view counter

Correspondence (All)

 A Tribute to a 200-Year-Old Tree 
     I was away the other day when my neighbor had a tree cut down.

Not so good? We’ve got you covered there, too

      Very often, my newspaper gives me just what I want. Plenty of puzzles to work over the splendidly empty days after Christmas. Insight into the world around me, from my community to the cosmos. Advertisers to fix what’s broken and bring me unexpected benefits, like the Pashmina shawl from Green Phoenix that’s kept me warm since Christmas.
Help Bend the Arc of the Universe
      The holiday season invites us not only to make resolutions for the New Year but also to reflect on our lives and our actions, our values and beliefs. It is the time when we turn the corner of the calendar from the darkest days to increasing light.
A Bird (and Cat) Story
     There seems to be a lot going on in the paper with birds lately. Here is my own bird story. 
Full Circle on Missing Birds
     I cannot believe the various responses regarding the plight of our birds. We still have a lack of participation, even with the woodpeckers. The squirrels are loving life. Thinking about roadkill to attract the eagles.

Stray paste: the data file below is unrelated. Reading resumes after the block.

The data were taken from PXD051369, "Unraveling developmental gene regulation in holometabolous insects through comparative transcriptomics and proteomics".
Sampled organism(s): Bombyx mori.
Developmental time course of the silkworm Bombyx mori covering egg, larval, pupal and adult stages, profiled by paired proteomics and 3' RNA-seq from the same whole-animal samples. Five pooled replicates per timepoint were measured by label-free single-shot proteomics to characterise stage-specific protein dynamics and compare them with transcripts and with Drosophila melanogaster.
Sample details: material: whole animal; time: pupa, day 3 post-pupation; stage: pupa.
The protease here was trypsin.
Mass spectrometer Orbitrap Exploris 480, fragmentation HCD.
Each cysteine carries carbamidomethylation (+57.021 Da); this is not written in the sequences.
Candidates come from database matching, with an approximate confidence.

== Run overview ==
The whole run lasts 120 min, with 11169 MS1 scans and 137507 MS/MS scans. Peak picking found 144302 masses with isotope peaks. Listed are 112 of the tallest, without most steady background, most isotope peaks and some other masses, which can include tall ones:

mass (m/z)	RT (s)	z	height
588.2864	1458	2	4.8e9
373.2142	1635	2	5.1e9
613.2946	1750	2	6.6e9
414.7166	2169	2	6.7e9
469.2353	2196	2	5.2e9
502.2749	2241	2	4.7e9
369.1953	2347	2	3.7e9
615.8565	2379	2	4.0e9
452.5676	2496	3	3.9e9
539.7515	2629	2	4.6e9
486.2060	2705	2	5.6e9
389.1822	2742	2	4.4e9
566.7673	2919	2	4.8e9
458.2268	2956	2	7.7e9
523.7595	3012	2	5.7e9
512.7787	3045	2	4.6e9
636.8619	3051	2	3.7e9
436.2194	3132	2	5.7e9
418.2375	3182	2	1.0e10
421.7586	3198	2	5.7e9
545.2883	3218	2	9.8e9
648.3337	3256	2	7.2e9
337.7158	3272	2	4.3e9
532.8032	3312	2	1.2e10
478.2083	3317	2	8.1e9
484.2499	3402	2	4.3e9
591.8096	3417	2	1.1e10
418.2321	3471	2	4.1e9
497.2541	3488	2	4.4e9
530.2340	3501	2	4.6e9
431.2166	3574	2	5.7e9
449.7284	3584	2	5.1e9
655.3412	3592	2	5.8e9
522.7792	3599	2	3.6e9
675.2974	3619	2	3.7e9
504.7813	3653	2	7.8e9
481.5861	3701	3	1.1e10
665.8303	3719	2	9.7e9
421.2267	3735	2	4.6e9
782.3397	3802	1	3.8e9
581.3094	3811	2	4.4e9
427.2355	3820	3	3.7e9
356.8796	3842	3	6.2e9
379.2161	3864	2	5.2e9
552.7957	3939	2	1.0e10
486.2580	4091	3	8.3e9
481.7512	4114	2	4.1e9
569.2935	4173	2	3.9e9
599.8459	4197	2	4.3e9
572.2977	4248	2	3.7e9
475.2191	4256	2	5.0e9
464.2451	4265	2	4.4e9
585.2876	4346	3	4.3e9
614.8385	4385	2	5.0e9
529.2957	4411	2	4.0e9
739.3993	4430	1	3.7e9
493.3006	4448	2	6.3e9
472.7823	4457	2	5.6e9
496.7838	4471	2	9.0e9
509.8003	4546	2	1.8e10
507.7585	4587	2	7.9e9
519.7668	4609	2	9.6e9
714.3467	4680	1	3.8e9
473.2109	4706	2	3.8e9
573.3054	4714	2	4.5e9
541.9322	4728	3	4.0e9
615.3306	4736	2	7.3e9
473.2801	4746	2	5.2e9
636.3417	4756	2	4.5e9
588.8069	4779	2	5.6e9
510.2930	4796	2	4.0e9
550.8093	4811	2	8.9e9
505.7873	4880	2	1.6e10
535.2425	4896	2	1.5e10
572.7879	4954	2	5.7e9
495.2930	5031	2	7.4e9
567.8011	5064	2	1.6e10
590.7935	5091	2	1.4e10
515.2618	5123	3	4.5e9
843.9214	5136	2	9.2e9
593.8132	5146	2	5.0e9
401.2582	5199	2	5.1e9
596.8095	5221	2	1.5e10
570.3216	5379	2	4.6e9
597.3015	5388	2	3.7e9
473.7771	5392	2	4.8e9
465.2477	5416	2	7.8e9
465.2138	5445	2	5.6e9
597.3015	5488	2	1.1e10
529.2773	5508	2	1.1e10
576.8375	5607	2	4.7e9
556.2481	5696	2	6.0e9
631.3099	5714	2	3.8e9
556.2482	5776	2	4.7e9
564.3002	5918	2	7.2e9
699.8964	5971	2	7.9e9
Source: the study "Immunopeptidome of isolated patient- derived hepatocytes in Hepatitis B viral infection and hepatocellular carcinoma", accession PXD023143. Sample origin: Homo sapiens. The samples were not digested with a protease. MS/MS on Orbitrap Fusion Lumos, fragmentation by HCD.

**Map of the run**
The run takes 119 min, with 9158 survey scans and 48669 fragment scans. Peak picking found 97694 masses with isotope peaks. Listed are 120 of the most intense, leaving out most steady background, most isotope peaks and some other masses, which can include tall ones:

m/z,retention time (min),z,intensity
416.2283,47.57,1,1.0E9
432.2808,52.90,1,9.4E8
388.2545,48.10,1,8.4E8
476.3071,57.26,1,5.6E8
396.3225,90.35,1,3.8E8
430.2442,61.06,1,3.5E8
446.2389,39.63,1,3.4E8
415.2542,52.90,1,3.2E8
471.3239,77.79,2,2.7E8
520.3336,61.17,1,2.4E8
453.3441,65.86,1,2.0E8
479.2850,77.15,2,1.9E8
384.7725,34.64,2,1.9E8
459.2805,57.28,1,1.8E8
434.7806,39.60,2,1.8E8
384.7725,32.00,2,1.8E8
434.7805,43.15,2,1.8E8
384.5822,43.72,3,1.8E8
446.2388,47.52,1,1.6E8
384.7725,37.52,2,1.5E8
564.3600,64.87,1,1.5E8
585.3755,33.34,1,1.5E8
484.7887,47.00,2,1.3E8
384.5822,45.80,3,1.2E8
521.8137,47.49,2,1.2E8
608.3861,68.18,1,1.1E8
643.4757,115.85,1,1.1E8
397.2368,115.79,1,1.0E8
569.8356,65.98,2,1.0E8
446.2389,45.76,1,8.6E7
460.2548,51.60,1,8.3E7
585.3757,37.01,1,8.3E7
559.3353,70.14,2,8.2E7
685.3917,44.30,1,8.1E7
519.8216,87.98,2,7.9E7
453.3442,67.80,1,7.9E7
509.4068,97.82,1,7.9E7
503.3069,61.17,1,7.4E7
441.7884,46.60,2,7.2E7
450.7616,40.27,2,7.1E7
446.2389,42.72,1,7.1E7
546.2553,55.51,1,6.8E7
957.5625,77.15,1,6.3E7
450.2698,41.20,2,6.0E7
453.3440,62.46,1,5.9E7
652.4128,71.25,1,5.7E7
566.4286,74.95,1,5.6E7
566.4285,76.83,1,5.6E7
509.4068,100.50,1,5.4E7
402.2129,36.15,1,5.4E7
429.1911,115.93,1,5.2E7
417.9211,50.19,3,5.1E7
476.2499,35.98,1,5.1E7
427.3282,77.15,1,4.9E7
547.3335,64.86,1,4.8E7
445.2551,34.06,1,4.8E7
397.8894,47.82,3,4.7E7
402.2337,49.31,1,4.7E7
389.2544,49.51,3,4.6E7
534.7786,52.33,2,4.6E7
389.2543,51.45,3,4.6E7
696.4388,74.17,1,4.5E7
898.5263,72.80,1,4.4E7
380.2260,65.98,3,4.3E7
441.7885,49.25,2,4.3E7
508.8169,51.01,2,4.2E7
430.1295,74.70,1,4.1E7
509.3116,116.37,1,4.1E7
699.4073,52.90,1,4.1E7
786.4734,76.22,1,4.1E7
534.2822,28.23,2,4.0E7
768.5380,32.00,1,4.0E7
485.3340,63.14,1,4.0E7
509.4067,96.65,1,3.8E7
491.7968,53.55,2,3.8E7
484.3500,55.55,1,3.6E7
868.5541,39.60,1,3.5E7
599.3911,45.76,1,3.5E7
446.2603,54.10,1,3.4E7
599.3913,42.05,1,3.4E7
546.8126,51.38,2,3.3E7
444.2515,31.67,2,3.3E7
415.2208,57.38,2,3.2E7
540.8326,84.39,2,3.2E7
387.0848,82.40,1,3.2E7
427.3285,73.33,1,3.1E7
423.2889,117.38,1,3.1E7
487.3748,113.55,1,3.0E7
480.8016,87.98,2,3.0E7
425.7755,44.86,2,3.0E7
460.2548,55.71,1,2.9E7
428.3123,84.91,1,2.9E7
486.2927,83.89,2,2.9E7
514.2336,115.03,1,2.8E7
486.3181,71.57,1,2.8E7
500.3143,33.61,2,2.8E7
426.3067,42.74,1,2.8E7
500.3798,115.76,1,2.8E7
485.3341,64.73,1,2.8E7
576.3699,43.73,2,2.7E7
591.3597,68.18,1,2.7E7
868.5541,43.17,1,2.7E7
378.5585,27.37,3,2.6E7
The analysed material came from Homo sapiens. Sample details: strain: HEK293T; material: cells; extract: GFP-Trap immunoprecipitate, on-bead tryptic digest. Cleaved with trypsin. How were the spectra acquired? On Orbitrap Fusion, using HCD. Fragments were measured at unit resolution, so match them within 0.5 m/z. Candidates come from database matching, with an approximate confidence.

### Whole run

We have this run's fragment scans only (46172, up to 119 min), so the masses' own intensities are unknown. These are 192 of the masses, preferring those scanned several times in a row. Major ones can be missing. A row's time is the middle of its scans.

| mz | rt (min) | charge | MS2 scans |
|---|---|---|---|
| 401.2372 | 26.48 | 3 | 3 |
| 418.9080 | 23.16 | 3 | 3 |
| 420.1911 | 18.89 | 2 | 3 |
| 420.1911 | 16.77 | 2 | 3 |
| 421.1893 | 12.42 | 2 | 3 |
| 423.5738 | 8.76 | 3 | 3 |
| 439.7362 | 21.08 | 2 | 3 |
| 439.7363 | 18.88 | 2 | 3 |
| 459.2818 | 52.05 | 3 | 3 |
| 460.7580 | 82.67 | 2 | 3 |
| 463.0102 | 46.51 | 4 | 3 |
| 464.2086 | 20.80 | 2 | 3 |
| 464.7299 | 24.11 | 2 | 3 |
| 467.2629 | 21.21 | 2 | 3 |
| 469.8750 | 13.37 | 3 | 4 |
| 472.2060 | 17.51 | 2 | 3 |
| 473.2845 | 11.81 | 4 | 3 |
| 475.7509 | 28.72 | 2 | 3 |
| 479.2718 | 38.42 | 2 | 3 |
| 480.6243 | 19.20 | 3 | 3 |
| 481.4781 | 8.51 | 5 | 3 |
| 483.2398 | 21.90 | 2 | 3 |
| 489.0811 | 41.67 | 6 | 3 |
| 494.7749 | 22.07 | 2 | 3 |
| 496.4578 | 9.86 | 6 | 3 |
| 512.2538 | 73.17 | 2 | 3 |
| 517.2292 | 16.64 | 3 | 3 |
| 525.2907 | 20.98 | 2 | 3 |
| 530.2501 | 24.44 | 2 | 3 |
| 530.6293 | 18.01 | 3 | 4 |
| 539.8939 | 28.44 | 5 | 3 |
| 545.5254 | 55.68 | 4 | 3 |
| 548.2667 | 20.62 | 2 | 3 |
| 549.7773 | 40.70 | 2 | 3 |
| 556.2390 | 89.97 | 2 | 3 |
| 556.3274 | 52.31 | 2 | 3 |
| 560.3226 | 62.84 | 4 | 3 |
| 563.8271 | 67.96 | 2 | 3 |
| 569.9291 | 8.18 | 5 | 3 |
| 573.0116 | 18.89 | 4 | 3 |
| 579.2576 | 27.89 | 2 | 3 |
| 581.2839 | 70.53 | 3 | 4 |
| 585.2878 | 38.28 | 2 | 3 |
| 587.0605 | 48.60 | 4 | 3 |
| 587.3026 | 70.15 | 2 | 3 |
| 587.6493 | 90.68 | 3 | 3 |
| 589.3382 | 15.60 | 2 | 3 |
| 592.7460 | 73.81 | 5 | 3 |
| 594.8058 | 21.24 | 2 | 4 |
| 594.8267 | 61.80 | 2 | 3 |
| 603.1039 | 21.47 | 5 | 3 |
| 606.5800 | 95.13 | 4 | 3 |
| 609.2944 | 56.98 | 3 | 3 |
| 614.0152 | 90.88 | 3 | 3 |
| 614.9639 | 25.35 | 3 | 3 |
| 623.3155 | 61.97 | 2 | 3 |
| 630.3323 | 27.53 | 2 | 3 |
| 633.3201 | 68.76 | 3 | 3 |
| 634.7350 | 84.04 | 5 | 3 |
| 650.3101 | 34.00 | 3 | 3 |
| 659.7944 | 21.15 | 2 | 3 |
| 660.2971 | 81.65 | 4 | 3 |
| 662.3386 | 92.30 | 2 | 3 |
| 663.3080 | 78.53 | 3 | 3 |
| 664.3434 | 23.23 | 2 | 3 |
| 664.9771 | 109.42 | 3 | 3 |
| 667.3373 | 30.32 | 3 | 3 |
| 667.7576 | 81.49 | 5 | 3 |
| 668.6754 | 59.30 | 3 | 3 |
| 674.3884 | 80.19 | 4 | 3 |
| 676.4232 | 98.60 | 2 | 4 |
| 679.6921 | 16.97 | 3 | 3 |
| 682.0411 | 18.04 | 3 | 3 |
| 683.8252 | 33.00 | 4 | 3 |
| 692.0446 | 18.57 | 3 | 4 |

Thanks Bay Weekly for providing this forum
The Mystery of the Missing Birds, Continued
Thanksgiving is a Wonderful Time to Remember We Are All Immigrants
     I am grateful for your cover and story in Nov. 16’s Bay Weekly.
Missing: Deale Songbirds
      I live on four acres in the woods
and have no birds at my feeders. They were abundant. Anyone else seeing this?
–Mike Stewart, Deale
Dining in the Field
     In a meeting Nov. 2, we learned the Maryland Department of Transportation wants to spend $6 million on 2.24 miles of road at the bottom end of Rt. 5.

Your Say:

Recycle Your Pumpkins
by Timothy Johnson
     After Halloween, what’s next for your pumpkins? 
     Please, not the landfill. Pumpkins are 90 percent water and add tons of water to the landfills, contributing to the problem of groundwater contamination. As pumpkins break down, they create methane (CH4), a greenhouse gas more powerful than carbon dioxide (CO2).